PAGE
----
During the British Raj Kushti continued to thrive and due to the support of the local Maharajahs, Punjab in the northern part of the country became the best wrestling area; out of this region came the greatest of all Indian wrestlers, Gama the Lion of Punjab. In 1898 he won the title of Rustam i Hind or Champion of All India and in 1910 travelled to London with the Australian fight promoter Dr Benjamin and his Circus of Indian Wrestlers to ultimately win the John Bull World Championship for Catch as Catch Can Wrestling. On his return home he was given a heroes welcome and became the most famous celebrity in the whole country. Because he was thereafter sponsored by the Maharajah of Patiala he lived a fairly comfortable life as a full time professional athlete but he never became complacent with his own training regime and he was also quite tough on those that trained under him, producing many more Indian champions. In 1926 the Polish strongman Stan Zbyszco came to India to avenge his loss from the 1910 London Championship and at a specially constructed stadium, which according to press accounts was overflowing beyond capacity, an alleged audience of 200,000 people watched as Gama threw and pinned his adversary in the quick time of 47 seconds. This was during the early stages of the Indian Independence movement lead by Ghandi and by demonstrating his ability to beat the world's best, Gama restored pride to many people who had felt disempowered during the British Raj. Gama lived through the turbulent period of Indian Partition in 1947 and because of his Muslim Faith went to live in Pakistan but being neglected by the government in his old age, he was forced to sell all his trophies and inevitably died in poverty in 1960.
Being part of the British Empire, Indian people were setting up settlements in many countries with places like South Africa, Fiji, the Caribbean and even the United Kingdom having thriving communities, that were running dangals or tournaments in Kushti just like those in the Motherland. In Australia the Indian people were essential for commerce and the so called Ghan camel handlers helped to open up the dry central heart of the country. This was true in 1894 when the rich camel owner Tagh Mohammed sponsored a tournament on the West Australian goldfields, won by a strongman named Aesop, as reported by the Coolgardie Miner Newspaper. In Melbourne in 1900 two Pahelwan named Buttan Singh and Gunga Brahms began a series of challenge matches that grew into a professional championship. On January 1 1901 the six Australian colonies federated to form the Commonwealth of Australia and Melbourne became the capital city of a new nation. Naturally it wouldn't be long before a national title was arranged for wrestling and at Wirth's Park Circus on May 2 1903 Buttan Singh won the Australian Championship; the first wrestling champion of Australia was an Indian wrestler.
This was also however the era in which the "White Australia" policies were first being written and for all those people that admired Singh for his athletic ability there were probably many more that resented seeing a white man being beaten by a non white. This was certainly the case in 1904 at the Melbourne Exhibition Building when Clarence Weber accepted achallenge by Gunga Brahms to last just 15 minutes against him but was thrown and pinned in 13 minutes. A week later at a similar event Weber was strangled by Singh which enraged the predominantly Anglo-Saxon audience who chased Singh from the building where he jumped on a tram and sought police protection. This was even more evident when the World Wrestling Champion George Hackenschmidt visited Australia in 1905. He more or less dominated the local wrestling scene but his bouts against Singh & Brahms are more remembered in media reports by the booing and hissing directed against the Indians and when Singh met Weber for a rematch for the Australian title in November 1906 the level of publicity was at fever pitch. Clarence Weber won this after a bout that lasted nearly half an hour and Buttan Singh was conceding a 17kg weight disadvantage but the emphasis of publicity was placed on the fact that that an Australian had beaten a foreigner. Buttan Singh and Gunga Brahms continued to wrestle for another two years but nothing can be found of what happened to them after their retirement from the sport, they just faded into oblivion. The fact that these two men started an Australian Championship title and Singh held it for the first three years of its existence was ignored in Australian sporting records; it is time that something should be done about this.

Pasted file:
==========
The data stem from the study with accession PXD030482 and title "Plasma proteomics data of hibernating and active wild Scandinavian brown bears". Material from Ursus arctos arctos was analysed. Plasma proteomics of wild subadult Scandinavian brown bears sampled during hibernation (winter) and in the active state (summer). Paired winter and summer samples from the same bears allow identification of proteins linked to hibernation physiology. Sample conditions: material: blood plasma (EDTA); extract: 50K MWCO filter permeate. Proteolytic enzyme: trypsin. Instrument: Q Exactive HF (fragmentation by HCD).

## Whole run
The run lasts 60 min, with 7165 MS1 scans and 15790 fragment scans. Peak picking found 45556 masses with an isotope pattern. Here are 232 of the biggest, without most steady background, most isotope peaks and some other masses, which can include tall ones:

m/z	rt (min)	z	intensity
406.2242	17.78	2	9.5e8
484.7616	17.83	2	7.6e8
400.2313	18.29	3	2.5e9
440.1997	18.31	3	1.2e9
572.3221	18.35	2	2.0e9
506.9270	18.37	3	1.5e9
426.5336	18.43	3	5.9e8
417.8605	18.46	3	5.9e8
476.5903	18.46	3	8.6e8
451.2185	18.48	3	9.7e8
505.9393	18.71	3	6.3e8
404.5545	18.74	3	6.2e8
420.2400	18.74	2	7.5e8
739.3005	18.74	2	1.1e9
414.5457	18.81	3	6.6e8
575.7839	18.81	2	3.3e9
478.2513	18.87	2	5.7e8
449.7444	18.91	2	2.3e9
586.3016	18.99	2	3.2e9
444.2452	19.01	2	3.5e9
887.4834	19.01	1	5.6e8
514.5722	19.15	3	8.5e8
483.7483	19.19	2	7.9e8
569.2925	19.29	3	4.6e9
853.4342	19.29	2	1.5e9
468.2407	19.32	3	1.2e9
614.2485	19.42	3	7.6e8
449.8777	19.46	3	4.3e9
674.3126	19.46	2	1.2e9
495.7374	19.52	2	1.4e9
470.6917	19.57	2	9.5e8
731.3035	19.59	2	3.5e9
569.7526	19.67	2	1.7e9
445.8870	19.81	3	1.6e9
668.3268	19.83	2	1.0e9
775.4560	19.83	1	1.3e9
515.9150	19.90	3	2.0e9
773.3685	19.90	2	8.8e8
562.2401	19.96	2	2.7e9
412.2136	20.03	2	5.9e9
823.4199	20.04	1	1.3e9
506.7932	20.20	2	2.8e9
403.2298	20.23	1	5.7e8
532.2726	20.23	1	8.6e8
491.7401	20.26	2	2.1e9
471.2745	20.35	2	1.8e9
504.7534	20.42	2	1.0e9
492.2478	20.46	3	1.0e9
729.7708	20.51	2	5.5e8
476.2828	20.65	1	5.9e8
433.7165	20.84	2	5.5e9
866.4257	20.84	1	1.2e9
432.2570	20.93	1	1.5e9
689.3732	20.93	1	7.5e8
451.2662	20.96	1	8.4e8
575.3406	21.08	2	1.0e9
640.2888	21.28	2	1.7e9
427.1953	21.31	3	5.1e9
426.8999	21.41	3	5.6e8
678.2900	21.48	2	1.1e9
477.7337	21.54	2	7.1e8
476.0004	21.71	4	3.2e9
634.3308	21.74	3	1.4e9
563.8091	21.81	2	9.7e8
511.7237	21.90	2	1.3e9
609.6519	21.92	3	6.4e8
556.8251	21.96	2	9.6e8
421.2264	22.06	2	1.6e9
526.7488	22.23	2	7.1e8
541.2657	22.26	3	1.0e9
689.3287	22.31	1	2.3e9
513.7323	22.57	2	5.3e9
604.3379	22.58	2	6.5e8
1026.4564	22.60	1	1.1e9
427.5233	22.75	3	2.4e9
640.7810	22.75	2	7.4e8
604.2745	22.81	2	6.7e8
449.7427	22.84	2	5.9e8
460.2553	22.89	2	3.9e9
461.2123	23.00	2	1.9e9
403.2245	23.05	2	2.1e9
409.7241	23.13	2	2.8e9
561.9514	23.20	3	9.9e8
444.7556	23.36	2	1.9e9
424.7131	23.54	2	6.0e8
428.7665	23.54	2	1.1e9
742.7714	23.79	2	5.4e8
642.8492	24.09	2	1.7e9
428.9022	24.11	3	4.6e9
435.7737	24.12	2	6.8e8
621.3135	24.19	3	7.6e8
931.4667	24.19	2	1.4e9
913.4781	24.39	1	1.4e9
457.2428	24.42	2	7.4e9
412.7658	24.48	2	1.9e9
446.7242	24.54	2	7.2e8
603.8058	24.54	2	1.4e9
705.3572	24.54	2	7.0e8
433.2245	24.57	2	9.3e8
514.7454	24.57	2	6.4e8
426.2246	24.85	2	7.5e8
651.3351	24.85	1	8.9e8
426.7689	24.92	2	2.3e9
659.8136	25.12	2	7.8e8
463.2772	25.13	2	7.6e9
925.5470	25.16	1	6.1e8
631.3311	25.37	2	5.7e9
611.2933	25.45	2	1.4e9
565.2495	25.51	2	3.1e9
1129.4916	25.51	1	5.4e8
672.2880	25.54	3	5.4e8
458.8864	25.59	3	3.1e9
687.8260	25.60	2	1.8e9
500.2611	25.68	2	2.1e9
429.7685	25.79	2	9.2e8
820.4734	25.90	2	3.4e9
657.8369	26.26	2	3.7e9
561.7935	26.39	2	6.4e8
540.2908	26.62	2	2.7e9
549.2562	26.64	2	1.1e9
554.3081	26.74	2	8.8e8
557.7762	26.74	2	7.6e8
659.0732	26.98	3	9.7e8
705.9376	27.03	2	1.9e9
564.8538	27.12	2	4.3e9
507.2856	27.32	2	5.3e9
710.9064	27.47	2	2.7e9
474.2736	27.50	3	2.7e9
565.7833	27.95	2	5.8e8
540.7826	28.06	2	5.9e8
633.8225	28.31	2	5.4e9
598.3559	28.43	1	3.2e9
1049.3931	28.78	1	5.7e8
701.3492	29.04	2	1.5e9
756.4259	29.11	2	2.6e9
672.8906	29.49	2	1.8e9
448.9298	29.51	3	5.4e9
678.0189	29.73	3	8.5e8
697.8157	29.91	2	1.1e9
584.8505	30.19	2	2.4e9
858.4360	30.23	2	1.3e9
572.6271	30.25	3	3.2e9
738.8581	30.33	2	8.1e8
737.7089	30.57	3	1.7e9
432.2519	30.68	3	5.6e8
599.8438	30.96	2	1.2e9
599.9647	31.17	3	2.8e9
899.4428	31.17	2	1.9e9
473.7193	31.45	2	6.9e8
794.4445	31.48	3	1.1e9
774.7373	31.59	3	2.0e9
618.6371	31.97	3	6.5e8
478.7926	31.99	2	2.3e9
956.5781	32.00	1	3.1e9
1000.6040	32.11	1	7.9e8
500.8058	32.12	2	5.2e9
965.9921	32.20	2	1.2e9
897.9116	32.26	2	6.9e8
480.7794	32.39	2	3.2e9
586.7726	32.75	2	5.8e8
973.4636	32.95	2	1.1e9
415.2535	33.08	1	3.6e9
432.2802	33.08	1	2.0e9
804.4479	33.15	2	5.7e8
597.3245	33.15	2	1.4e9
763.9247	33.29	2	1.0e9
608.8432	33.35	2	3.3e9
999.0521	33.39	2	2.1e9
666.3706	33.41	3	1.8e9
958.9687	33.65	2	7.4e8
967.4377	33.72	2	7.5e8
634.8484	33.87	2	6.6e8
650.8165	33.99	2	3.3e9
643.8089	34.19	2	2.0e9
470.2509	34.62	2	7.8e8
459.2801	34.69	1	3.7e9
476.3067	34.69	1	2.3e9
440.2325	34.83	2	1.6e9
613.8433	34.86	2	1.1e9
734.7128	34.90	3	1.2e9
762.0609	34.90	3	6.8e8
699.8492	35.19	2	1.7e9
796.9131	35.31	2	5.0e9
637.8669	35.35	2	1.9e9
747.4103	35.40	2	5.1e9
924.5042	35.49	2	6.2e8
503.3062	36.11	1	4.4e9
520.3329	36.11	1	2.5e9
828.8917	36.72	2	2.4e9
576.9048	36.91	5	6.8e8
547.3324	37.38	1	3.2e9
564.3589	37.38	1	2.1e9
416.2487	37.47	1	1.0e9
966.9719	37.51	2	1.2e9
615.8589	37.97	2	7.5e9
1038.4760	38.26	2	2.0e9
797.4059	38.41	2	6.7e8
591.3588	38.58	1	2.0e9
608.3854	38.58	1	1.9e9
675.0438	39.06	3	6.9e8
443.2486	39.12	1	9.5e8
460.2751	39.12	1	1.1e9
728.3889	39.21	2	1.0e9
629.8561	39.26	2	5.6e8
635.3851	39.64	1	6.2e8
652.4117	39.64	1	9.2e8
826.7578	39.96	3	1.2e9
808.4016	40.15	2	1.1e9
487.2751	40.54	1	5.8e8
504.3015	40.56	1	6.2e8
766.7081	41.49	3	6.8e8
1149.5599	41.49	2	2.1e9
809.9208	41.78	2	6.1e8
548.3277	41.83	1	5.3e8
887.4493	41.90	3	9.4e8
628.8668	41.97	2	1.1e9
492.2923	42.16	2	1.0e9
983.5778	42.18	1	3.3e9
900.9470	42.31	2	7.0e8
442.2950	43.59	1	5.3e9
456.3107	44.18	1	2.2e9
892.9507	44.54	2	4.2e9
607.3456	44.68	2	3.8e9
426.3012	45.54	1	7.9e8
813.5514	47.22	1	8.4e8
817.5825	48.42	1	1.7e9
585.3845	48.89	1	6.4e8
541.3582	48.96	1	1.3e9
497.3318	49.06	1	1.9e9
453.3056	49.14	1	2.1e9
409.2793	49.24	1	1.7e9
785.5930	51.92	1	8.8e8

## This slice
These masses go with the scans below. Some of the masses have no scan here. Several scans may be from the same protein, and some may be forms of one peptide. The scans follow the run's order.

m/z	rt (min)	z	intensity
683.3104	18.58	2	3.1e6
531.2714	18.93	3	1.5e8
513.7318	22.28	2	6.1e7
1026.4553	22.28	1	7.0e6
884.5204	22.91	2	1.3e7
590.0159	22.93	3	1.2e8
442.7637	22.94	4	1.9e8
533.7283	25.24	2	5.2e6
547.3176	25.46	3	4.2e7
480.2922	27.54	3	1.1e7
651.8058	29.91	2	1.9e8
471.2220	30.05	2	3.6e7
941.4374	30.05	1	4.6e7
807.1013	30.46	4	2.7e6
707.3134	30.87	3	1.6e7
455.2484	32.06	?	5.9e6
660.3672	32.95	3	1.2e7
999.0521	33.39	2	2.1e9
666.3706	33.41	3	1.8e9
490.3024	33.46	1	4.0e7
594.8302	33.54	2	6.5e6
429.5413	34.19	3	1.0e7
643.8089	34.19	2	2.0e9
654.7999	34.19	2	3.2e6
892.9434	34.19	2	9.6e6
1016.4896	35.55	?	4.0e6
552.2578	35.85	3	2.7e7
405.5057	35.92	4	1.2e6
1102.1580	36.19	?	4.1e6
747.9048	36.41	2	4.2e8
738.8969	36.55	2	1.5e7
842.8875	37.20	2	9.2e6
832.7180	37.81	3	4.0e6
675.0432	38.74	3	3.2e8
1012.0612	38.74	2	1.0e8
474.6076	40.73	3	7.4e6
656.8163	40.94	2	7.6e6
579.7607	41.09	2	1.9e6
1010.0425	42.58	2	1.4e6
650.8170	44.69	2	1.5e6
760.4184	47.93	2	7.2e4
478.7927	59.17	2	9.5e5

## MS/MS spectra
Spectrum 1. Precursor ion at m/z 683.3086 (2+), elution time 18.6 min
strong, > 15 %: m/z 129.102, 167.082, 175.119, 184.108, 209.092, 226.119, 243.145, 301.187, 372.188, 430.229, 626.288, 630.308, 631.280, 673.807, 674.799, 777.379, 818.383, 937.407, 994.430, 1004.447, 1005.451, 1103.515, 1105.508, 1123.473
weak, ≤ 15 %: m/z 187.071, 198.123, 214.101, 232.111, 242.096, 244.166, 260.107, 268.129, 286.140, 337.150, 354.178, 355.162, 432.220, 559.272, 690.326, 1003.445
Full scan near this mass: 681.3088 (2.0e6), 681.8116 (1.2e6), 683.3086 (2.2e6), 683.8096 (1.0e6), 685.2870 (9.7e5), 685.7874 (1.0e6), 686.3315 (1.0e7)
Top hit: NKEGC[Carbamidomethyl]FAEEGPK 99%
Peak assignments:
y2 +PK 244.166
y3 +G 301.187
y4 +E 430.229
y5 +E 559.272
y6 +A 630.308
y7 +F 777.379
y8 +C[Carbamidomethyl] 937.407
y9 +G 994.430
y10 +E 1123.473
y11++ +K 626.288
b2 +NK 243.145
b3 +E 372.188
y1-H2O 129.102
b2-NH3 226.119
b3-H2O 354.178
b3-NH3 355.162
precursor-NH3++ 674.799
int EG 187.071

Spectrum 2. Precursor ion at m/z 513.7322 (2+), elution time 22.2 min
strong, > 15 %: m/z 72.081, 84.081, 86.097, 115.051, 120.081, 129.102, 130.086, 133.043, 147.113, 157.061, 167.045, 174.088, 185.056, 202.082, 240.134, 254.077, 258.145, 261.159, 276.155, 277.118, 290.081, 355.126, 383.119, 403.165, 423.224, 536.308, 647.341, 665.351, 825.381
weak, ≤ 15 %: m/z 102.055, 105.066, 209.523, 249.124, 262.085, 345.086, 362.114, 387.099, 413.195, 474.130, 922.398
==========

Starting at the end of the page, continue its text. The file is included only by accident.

Today Australia has a very vibrant Indian and Pakistani community scene; they constitute the fastest growing ethnic minorities in the country with over 350,000 people in every capital city and major regional centre, 90,000 of which are Indian students studying abroad. At the start of 2011 the great Australian Wrestling wrestling coach and now President of Wrestling Australia Inc, Kuldip Bassi, agreed to work with the Australian Society of Traditional Wrestlers to again promote Indian style dangals in Australia, forming the group Kushti Australia to help do this. Based in Melbourne at the United Wrestling Club, he will be organising for wrestlers of any ethnicity, to participate in traditional tournaments performed in open parklands at any of a number of Indian Festivals in specially prepared dirt pits, with wrestlers wearing traditional langot belts. If this is of interest to you please contact me at this site and I will relay any messages to Kuldip. If you would like to learn more about kushti wrestling in general, which is growing worldwide, especially after India's recent success at the 2010 Delhi Commonwealth Games, checkout these websites;